As advancing age brings increasing anxiety about fractures– made worse by the doomsaying and diagnostics of the Medical Industry– the anxiety itself can make you feel older than your age. In fact, the strain of anxiety does take a toll on your health and your bone density.
Part of the motivation for building stronger, fracture-resistant bones is to regain the confidence of youth and to be happy.
Today we’ll look at five techniques to feel younger and happier in your day-to-day life. They’re all backed up by evidence gathered through scientific studies. Try a few (or all five!) and discover the difference they can make in your life.
1. Act Younger To Feel Younger
British researchers led by psychologist Dr. Meg Arroll conducted a study questioning 2,000 UK citizens about how occasionally taking on childlike behaviors and qualities impacts their mood and self-perception.
Overwhelmingly, participants reported that engaging in an activity or mindset that they consider childlike or youthful made them feel younger, happier and healthier.1 These activities ranged from nostalgic pastimes like playing favorite childhood board games, to simply letting loose and getting silly with a loved one, or on their own.
People cited making silly faces and voices, playing practical jokes, driving with the music turned up loud, blowing bubbles through a straw, and mimicking others among the actions that connected them with a youthful mindset.
Dr. Arrol noted that existing research has shown that nostalgia acts as a buffer against depression, and works to increase social connectedness, which is linked to healthier behaviors. Dr. Arrol adds:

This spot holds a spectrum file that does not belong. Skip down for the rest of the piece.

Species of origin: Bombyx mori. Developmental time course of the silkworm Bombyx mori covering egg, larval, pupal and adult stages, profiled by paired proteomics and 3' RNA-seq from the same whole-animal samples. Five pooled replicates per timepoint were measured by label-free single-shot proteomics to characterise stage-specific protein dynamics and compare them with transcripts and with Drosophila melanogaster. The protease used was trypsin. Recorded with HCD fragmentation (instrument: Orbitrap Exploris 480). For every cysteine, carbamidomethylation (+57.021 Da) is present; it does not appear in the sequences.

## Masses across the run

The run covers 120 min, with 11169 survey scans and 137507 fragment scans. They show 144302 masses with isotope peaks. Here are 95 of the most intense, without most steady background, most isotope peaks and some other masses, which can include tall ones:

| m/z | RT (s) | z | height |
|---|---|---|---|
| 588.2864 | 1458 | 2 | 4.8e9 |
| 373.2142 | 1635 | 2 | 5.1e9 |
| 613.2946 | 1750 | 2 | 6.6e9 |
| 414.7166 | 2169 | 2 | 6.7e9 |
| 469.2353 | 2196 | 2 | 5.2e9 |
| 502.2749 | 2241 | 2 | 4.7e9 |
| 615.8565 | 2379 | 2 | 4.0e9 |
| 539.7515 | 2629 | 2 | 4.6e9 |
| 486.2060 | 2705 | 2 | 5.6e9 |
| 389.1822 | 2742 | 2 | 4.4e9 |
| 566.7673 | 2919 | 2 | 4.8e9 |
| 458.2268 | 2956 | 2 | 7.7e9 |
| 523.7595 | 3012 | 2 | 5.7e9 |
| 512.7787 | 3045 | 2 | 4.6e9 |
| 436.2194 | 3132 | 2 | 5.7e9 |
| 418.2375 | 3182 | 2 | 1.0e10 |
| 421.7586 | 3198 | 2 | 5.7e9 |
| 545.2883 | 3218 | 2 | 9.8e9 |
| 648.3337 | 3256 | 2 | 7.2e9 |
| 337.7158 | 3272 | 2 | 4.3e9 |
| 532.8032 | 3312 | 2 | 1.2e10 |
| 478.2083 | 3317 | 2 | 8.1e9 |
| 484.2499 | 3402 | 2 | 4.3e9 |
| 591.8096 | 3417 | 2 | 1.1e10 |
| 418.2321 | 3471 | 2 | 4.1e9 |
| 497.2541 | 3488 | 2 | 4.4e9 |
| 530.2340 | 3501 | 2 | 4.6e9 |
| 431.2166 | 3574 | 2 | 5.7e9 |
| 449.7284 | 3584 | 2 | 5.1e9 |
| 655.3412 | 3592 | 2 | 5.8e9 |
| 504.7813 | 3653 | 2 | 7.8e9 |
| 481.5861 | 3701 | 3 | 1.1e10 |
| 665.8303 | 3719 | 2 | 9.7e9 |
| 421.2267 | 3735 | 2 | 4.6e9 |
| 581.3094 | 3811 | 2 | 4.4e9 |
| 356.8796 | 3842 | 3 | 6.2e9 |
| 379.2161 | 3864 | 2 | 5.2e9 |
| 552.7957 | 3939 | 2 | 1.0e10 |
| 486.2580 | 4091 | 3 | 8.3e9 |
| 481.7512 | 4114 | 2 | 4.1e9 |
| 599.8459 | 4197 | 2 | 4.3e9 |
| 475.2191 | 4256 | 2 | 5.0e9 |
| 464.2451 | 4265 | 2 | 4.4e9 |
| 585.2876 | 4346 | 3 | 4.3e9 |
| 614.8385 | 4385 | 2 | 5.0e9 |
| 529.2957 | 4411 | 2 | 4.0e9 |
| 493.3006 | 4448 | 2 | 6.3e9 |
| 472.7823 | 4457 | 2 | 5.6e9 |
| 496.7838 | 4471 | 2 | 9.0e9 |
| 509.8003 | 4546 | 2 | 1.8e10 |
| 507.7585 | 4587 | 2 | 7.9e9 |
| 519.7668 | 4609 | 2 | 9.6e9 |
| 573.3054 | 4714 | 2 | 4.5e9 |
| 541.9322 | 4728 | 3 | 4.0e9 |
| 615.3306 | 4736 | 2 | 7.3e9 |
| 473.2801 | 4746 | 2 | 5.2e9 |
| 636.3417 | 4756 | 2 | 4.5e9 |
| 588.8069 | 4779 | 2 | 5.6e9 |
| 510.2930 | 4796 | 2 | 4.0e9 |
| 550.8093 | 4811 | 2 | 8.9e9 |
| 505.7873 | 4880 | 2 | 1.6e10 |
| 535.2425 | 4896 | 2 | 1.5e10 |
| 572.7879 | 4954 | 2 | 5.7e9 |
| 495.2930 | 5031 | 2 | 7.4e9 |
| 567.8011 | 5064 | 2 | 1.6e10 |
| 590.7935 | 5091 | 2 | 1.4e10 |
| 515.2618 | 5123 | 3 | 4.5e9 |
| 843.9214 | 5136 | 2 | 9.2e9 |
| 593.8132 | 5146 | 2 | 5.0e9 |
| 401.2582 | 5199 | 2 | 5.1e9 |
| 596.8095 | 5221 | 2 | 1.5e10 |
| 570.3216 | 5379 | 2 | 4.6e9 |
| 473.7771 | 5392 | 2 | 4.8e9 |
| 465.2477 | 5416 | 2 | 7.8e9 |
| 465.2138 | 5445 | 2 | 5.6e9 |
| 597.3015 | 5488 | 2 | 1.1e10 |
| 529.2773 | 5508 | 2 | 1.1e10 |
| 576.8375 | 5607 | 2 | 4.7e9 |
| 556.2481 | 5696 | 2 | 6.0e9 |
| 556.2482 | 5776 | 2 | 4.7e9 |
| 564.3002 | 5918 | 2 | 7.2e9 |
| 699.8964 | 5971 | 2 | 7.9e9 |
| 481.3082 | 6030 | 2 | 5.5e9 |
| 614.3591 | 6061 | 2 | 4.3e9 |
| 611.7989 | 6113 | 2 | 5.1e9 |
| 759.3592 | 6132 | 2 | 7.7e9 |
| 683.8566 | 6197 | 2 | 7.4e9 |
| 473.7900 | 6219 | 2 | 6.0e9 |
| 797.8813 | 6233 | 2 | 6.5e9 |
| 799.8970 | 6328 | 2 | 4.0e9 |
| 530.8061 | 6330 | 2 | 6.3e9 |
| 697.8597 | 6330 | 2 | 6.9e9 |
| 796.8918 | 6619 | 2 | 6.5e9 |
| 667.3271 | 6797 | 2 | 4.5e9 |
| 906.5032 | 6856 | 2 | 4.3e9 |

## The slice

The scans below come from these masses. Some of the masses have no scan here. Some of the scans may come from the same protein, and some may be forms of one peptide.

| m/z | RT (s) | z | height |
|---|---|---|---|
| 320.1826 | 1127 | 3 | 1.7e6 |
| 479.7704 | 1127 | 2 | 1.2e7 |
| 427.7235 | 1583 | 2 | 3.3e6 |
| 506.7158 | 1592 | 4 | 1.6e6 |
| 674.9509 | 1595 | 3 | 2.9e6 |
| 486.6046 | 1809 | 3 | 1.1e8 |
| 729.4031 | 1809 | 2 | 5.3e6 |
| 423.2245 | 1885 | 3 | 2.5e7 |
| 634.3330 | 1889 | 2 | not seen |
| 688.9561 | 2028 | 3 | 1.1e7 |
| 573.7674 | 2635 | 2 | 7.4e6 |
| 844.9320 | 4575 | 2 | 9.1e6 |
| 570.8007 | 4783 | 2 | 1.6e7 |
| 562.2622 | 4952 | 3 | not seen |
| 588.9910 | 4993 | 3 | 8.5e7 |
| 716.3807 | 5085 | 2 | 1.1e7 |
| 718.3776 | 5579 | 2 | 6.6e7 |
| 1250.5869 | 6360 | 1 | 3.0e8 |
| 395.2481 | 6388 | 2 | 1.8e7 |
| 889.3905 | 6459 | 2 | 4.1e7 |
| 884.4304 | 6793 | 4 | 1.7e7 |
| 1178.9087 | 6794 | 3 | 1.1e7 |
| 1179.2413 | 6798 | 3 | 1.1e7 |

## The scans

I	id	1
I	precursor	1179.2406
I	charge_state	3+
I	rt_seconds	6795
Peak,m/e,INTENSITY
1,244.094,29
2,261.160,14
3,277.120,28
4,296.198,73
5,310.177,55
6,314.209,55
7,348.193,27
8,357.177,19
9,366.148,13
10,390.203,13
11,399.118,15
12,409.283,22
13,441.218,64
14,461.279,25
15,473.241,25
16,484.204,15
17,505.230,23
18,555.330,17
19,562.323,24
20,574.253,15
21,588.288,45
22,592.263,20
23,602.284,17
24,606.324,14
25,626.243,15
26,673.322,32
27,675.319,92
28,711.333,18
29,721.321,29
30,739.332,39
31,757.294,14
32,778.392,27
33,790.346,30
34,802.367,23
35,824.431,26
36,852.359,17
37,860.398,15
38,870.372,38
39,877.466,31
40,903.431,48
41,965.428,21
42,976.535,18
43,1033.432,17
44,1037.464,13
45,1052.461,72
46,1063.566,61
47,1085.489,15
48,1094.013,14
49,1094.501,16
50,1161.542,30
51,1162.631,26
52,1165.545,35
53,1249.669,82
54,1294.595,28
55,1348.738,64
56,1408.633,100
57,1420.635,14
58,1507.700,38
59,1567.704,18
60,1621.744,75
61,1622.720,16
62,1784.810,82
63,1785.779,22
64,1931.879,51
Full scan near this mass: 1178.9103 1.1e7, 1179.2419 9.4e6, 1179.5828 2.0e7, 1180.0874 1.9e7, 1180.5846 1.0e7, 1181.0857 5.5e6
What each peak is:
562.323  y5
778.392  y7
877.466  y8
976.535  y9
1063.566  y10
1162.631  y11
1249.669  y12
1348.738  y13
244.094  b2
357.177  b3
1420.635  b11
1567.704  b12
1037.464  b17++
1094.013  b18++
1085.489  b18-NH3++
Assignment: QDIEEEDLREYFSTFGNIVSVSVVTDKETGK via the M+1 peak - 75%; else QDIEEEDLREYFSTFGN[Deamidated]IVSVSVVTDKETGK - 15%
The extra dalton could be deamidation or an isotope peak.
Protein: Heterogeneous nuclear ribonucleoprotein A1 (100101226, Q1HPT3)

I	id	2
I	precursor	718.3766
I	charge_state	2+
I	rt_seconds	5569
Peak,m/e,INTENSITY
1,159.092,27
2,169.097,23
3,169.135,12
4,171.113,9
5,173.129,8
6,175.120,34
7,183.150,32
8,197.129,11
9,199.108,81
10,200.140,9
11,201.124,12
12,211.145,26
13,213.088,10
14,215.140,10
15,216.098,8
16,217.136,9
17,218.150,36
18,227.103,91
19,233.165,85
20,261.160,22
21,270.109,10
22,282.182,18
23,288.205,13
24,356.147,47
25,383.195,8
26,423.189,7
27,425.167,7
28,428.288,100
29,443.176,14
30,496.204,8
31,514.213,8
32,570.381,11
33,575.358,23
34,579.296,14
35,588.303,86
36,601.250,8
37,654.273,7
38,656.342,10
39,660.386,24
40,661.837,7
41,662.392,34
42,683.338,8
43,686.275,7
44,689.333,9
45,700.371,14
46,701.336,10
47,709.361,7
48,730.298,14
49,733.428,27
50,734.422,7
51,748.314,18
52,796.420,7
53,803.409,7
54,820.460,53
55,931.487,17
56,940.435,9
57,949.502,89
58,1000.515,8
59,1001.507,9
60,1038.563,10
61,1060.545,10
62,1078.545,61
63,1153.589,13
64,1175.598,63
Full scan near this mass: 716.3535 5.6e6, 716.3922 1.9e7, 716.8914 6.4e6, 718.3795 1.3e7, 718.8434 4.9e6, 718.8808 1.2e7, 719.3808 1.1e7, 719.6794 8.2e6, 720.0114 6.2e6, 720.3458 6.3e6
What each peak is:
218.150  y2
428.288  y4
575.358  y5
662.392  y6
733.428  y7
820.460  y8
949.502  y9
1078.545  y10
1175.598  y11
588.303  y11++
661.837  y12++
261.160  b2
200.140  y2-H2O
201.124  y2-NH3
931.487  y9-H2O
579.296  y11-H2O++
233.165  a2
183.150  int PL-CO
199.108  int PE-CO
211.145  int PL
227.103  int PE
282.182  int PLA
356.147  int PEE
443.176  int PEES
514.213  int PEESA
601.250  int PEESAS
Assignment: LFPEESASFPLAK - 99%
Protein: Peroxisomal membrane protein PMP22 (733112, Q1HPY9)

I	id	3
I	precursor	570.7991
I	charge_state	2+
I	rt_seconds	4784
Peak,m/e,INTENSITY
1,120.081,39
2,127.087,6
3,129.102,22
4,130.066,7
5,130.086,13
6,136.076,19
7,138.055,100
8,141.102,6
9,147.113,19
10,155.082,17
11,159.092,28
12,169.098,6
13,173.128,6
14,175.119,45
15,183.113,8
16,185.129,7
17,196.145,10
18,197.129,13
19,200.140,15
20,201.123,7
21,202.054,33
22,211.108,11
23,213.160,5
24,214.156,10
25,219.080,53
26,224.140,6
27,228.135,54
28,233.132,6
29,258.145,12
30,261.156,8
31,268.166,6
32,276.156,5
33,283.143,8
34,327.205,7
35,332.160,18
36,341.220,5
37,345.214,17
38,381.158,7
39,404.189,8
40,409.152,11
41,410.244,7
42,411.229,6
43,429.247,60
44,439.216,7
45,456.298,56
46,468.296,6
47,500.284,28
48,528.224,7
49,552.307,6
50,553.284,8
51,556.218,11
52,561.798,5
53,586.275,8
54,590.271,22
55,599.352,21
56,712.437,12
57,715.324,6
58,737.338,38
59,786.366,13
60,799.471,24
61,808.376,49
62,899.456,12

“Perceiving ourselves as younger than our age is linked to a more future-orientated outlook, which means that we make better health choices such as engaging in exercise and healthy eating.”1
Lowering stress, engaging in physical activity, and a balanced diet are all essential components for building stronger bones. Who would have guessed that dedicating some time to silliness could help you prevent fractures!
2. Experience Nature Every Day
Researchers at the University of British Columbia conducted a two-week study on nearly 400 participants to determine the emotional and psychological impact of engaging with the natural world.
They split the participants into three groups. One group was asked to take photographs of the natural world they came into contact with over the course of the two weeks, then write about the emotions or thoughts that arose. Another group was asked to do the same, but for human-made objects. The third group served as a control and was not given any instructions.
Here are the results, as published in The Journal Of Positive Psychology:
“Post-intervention levels of net positive affect, elevating experiences, a general sense of connectedness (to other people, to nature and life as a whole) and prosocial orientation were significantly higher in the nature group compared to the human-built and control groups.”2
The positive impacts mentioned in the quote above were the result of engaging with whatever natural elements were already present in the participants’ day-to-day lives.
3. Group Singing Provides Big Benefits
A study published in the journal Medical Humanities examined the mental health benefits of group singing. British researchers followed participants in a community singing workshop called Sing Your Heart Out aimed at both the general populace and those with mental health conditions.